Archive for June, 2010

Direction Correction

June 24, 2010

A recent study indicates that when people travel they tend to choose southern routes rather than northern routes. The inference taken by researchers is that most people associate “north” with “up,” and they associate “up” with “difficult” and “demanding.” Higher grades in school, for example, are associated with greater and prolonged efforts. Because of such conditioning, big numbers related to anything tend to be automatically connected with discomfort of one kind or other (or several together). Another study, done many years ago, indicated that when people are lost on the road, they generally favor opportunities to make right-hand turns to find their way. This is apparently due to an ingrained association between the concepts of “right” and “correct.” For similar reasons, when people have any given problem, they are predisposed to follow a comfortable habit pattern, even when that pattern has never worked very well. 

There is an old story about a man who loses a key, and while searching for it under a streetlight, a passer-by stops to help and asks where the key was last seen. The man responds by pointing to a place in the darkness. The passer-by asks why he is not looking there, the place where the key can surely be found. The man responds: “The light is much better here.” In everyday situations, when we see someone doing the equivalent of that, we laugh to ourselves, if not out loud. Yet who has not, from time to time, done something similar? 

When a crisis strikes, or looms on the horizon, even veteran business owners are apt to first call a friend or family member, even when that person has no training or experience in dealing with such crisis. The second call is most often to an accountant or lawyer, even when the problem is not directly related to accounting or law. It is not uncommon for the second or third call to be to a Congressional representative, who will make an effort to redirect them to an appropriate source. In search of a solution, they may visit a library or bookstore, due to ingrained faith in the printed word. If there is time, they may sign up for a seminar or college course because they are conditioned to trust academically-certified authorities even when such sources have no more to offer than what they themselves acquired in school, most of which is outdated, generic, and too theoretical.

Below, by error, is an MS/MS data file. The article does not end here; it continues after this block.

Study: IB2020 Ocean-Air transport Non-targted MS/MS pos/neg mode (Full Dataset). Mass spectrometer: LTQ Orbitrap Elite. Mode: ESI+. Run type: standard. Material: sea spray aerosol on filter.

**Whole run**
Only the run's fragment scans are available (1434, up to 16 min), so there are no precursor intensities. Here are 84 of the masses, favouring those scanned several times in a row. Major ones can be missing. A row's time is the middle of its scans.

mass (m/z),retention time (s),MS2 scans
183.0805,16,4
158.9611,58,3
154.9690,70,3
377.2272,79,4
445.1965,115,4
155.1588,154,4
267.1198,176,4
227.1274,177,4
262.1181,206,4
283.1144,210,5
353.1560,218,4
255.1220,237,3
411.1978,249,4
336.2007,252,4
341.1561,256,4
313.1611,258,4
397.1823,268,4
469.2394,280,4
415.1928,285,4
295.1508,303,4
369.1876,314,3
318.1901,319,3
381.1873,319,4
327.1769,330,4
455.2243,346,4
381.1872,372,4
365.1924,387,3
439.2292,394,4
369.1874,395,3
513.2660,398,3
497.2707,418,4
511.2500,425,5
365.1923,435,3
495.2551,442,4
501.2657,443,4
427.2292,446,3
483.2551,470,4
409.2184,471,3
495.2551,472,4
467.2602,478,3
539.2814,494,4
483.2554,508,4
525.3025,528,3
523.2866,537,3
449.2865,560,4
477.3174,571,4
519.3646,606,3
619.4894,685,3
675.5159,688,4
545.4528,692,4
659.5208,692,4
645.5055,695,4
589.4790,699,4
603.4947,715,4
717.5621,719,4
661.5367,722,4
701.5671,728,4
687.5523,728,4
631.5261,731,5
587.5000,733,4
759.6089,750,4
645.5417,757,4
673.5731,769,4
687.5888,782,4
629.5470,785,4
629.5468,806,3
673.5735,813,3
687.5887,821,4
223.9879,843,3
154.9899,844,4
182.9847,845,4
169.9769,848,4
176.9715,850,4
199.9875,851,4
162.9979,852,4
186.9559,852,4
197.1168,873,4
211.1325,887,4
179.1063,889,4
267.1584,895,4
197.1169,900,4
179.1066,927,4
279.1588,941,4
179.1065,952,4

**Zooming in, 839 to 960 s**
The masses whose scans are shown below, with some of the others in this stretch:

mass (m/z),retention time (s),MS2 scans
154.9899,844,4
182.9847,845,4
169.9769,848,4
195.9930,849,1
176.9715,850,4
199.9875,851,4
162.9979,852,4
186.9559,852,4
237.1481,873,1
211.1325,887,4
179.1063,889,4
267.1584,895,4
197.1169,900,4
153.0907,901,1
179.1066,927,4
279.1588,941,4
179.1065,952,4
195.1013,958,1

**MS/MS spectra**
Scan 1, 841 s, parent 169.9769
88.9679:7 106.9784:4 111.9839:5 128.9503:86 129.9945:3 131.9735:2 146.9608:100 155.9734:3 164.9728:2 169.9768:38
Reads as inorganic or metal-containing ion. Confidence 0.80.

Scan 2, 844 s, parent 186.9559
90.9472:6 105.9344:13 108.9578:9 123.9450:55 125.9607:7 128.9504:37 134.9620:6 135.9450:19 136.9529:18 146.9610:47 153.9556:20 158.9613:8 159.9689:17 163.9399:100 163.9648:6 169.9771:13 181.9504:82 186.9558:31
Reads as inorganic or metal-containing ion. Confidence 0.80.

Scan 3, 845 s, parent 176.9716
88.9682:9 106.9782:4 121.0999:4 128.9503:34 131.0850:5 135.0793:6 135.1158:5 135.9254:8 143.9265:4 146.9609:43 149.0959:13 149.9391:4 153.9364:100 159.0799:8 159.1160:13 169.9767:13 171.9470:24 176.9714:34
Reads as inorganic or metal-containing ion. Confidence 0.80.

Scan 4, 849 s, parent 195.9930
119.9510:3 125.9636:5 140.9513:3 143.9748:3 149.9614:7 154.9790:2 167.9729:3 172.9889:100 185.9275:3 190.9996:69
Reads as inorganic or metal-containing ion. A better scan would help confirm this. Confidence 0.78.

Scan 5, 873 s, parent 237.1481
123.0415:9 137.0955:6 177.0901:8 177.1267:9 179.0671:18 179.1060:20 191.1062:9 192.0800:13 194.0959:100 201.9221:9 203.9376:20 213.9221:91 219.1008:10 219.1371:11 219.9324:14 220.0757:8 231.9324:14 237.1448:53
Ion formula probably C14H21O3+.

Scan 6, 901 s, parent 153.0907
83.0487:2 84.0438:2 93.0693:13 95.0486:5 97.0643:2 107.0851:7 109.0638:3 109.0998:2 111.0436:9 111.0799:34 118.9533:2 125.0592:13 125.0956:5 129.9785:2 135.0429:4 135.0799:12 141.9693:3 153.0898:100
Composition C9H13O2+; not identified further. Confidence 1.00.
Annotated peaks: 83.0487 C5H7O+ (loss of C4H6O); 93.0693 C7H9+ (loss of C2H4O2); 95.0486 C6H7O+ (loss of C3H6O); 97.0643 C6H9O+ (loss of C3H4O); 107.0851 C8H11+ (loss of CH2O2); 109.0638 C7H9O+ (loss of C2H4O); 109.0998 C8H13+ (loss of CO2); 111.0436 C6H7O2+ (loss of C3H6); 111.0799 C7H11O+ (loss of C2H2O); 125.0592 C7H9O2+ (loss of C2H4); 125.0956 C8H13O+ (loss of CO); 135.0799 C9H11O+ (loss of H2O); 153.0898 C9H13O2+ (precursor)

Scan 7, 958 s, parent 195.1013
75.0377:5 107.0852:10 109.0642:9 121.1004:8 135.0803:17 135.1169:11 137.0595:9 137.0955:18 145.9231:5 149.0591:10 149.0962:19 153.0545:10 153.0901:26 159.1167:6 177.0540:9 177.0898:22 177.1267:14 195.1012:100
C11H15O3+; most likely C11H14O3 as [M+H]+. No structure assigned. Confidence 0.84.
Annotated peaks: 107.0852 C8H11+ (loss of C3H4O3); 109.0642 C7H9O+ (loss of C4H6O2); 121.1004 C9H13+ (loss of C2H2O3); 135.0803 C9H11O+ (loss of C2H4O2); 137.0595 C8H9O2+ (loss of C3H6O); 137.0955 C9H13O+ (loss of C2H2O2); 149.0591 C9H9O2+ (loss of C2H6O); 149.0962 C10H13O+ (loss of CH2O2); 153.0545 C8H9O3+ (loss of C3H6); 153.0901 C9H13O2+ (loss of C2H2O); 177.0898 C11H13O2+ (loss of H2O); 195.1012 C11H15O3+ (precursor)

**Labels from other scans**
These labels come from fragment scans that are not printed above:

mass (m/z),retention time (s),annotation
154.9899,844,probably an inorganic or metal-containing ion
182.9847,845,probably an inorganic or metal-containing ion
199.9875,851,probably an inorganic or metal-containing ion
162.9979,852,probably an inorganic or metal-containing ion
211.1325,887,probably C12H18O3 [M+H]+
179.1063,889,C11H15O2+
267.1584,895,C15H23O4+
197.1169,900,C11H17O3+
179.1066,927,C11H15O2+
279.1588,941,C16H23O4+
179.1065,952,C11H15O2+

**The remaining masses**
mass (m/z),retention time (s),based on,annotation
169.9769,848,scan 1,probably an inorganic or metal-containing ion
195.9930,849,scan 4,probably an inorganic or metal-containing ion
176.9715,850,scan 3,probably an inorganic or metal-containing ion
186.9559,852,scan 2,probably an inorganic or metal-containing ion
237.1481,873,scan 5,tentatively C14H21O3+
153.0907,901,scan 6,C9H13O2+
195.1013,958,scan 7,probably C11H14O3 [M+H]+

Our culture understandably enshrines the “rugged individualist,” but that mindset avoids one-on-one assistance like plague, equating it with—we believe—being scolded or staying after school for extra help. So they avoid expertise available from competent counselors and therapists, even on a sliding-scale-fee basis; retired executives, although their services are free; and “high-priced” consultants, regardless of the value to be received. No service to the business sector has greater value than management consulting, and yet 99% of business owners and CEOs fail to seek advice from such a source. Sales contacts from consulting firms are as welcome as an in-class visit by the Principal in grade school, (which is not to say that the sales tactics of some consulting firms don’t deserve a cold reception). 

PluribusOne™ Consulting is unlike any other. There are no high-pressure sales tactics because we do not aggressively sell our service; we simply let prospective clients know that we exist, what we do, and that we are available. Let us do a low-cost Direction Assessment, and then consider adding us to your trusted team. We operate on a small percentage of whatever value we can add; there is no daily or hourly fee and no shocking bill when services are completed. 

[See also our post: “Noetitek Direction Assessment” and the Flyers posted on the right-hand side of this blog.]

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